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In Zimbabwe, a case of mistaken identity

A youthful husband unwittingly puts his wife in an awkward spot.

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My husband is only nine months younger than I am. But lately people have begun to mistake him for my son.

Picture the scene. I have persuaded him to accompany me to my local supermarket in eastern Zimbabwe. I am relishing having someone to trot up to the bread counter, then back to the shopping trolley, off to find some vinegar, back to the trolley, while I muse languidly by the peanut butter. "I must do this more often," I say to myself happily.

We proceed to the till. A security guard edges closer to help pack our groceries. He greets me warmly: "Hello Amai" (mother).

I smile at him.

"Is this your son?" the guard asks.

"My son?" (My husband says afterward that my mouth dropped open.) I start to stammer. "He's ... he's my husband!"

I beat a hasty retreat from the store vowing to always shop alone.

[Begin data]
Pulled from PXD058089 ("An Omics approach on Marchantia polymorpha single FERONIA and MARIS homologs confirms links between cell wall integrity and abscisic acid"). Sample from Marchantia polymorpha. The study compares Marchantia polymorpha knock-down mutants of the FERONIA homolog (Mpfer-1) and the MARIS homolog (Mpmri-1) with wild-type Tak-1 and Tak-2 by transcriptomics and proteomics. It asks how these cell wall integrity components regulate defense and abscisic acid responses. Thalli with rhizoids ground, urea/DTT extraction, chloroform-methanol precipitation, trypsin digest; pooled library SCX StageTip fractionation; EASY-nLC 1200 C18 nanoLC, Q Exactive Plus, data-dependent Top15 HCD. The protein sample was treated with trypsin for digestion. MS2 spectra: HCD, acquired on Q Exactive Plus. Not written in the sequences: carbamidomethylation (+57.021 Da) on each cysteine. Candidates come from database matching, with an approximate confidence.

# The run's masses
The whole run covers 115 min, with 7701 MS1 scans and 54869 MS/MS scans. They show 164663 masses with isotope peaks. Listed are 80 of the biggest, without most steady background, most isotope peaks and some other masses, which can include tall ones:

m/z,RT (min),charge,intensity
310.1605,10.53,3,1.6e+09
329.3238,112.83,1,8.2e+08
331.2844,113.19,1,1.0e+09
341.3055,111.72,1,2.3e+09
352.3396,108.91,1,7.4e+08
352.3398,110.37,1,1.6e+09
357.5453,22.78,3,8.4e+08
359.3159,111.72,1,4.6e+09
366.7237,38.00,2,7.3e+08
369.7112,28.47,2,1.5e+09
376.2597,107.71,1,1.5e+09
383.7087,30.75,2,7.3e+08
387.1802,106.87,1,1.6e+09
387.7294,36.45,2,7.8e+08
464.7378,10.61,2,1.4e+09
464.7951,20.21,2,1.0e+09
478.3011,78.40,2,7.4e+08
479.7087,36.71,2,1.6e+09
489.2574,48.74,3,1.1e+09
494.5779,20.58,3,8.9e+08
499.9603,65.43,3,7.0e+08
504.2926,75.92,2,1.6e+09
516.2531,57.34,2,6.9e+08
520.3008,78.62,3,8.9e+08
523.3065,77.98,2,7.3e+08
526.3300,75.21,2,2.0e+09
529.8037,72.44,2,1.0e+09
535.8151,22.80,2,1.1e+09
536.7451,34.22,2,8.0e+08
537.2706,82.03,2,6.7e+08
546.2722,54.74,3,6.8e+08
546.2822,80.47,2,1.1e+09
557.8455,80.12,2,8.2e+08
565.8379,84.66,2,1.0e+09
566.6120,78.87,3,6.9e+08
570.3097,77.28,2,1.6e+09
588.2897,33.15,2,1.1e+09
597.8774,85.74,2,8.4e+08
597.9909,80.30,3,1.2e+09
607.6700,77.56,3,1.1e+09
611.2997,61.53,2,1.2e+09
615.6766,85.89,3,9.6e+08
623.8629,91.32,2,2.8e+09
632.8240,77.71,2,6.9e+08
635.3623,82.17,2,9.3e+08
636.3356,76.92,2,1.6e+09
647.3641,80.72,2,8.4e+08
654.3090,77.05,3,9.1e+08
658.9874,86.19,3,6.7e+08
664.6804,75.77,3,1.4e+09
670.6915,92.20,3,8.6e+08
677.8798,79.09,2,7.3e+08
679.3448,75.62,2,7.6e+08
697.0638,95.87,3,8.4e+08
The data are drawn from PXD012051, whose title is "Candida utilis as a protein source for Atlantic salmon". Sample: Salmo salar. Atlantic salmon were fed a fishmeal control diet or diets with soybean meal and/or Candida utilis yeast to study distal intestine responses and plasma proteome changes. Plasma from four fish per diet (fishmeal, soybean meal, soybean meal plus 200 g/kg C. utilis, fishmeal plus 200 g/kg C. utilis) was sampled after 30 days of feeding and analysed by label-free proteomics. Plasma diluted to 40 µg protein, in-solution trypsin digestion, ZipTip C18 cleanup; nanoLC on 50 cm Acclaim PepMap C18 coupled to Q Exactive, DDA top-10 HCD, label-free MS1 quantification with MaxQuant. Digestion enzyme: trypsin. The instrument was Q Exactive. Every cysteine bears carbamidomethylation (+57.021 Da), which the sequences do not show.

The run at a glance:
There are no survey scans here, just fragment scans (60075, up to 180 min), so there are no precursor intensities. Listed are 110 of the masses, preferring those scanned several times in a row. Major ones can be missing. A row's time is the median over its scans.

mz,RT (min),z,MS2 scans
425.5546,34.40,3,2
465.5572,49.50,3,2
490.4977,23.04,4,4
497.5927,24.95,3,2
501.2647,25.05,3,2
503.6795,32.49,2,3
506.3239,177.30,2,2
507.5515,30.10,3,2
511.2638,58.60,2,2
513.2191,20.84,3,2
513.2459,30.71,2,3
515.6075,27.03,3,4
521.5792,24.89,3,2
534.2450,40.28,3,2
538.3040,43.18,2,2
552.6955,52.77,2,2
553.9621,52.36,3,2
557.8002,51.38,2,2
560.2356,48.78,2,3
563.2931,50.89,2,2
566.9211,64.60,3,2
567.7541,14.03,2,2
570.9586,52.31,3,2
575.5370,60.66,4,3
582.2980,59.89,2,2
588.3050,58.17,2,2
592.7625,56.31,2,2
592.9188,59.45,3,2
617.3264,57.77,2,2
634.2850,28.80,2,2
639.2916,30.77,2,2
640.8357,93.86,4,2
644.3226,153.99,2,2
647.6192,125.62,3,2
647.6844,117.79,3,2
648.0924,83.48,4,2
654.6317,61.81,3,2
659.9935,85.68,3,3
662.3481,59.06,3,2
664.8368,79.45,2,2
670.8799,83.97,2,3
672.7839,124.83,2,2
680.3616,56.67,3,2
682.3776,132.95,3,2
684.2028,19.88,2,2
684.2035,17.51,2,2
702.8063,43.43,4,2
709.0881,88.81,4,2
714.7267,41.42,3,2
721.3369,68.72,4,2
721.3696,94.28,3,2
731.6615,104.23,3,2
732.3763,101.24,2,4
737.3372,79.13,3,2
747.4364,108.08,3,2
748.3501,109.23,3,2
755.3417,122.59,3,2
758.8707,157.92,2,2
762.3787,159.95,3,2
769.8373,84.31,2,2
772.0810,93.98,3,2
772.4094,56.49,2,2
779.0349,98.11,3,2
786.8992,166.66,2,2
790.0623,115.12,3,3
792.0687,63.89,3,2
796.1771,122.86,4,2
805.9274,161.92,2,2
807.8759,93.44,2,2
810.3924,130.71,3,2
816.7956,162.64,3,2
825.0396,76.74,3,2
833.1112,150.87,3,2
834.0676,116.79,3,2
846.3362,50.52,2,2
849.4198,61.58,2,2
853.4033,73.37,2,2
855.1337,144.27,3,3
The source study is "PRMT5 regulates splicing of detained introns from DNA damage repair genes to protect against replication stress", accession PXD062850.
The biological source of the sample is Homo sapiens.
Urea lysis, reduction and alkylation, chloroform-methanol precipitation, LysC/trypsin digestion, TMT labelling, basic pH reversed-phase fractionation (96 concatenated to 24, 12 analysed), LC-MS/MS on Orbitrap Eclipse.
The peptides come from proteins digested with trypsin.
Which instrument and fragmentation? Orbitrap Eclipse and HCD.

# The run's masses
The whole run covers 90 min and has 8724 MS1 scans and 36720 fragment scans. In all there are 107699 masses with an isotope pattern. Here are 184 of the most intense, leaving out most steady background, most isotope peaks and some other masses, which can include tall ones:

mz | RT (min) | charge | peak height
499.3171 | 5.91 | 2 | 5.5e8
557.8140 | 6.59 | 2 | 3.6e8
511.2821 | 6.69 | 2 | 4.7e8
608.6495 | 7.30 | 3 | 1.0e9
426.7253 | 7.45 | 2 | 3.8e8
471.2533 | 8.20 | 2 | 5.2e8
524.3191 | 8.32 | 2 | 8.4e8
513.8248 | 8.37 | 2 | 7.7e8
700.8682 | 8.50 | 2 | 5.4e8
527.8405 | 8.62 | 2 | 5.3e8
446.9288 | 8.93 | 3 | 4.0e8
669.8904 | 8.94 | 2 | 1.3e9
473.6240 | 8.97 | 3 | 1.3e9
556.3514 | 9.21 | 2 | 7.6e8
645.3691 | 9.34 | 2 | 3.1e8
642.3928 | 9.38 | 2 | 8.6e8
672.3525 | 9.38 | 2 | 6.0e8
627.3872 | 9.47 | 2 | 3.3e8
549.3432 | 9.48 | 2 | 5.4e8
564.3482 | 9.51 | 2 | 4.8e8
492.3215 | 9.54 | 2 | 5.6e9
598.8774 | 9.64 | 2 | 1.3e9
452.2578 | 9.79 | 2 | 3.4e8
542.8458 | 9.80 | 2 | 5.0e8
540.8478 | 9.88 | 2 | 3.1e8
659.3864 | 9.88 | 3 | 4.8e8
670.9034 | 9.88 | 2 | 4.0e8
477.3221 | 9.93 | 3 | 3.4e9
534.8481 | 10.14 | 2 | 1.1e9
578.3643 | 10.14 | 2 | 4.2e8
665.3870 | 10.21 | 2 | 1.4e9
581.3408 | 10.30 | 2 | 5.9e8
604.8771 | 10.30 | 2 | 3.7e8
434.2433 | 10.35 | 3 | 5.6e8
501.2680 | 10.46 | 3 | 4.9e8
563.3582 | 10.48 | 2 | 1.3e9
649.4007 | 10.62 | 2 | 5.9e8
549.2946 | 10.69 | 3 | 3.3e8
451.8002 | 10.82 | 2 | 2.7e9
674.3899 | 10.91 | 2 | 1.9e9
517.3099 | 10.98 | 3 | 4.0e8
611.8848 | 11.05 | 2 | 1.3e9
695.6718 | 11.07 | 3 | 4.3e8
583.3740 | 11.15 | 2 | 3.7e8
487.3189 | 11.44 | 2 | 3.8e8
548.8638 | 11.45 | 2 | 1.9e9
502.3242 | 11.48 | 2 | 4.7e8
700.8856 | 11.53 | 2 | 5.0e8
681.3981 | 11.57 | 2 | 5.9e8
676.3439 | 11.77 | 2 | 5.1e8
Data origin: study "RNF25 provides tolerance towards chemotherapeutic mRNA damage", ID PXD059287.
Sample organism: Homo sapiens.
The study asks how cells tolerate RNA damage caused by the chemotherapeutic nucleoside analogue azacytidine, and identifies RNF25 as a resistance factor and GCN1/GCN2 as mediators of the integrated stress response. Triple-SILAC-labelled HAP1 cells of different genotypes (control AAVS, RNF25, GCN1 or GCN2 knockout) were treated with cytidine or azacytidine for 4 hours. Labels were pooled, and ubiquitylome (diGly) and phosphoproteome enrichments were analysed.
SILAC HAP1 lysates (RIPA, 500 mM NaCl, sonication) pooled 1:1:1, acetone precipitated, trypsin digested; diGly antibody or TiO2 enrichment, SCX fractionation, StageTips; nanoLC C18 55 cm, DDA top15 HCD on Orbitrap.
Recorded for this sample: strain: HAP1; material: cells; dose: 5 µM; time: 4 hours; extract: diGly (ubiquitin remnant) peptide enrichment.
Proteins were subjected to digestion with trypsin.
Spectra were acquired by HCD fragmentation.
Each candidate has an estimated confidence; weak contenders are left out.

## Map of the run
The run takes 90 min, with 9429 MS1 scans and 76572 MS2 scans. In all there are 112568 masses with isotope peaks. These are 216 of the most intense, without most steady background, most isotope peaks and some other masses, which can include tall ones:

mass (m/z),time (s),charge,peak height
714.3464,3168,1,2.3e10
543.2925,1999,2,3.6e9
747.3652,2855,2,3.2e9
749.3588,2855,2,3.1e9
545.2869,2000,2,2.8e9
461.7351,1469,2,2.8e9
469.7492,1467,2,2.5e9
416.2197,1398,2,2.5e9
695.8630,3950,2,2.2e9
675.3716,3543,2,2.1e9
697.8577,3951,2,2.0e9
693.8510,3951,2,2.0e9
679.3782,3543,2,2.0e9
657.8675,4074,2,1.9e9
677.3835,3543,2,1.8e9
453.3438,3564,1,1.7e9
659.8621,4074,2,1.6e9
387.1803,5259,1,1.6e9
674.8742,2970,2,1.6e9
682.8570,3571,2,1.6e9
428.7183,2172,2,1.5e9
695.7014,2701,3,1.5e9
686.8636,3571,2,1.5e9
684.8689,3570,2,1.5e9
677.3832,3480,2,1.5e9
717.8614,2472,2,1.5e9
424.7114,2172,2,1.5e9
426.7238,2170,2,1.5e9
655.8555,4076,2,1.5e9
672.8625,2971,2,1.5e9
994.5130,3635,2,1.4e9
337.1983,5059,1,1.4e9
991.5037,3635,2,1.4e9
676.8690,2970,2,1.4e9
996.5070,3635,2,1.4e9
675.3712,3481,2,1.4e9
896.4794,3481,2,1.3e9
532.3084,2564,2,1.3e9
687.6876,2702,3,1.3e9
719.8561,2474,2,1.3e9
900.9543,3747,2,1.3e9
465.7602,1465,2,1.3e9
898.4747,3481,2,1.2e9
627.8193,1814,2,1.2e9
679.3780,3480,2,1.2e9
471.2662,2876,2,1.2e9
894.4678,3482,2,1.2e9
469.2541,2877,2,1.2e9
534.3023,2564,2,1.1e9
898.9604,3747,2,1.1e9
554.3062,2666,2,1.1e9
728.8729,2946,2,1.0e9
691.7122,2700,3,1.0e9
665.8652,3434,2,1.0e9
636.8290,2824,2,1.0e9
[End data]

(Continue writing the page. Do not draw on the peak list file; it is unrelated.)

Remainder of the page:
Then it happens again.

This time we have been stopped at a police roadblock, one of several on the main highway between the capital, Harare, and the border town of Mutare.

An officer, bulky in his winter fluorescents, peers in through the driver's window. "Where is the daddy?" he asks.

"The daddy?" This time it's my husband who is stumped. "My father is at home."

The officer considers us. The thought of a fine keeps my lips clamped together.

"Well, look after the mother," he orders my husband before waving us on.

"He thought you were my son!" I say crossly, as soon as the driver's window is safely sealed. I turn and glare at my husband. "Can't you stop looking like you're 16 years old?"

"I don't look 16," he says mildly.

I study his profile: not the hint of a wrinkle there. I wonder: Has he been secretly smoothing on the face cream my sister faithfully sends me? If so, it must work better on him than it ever has on me.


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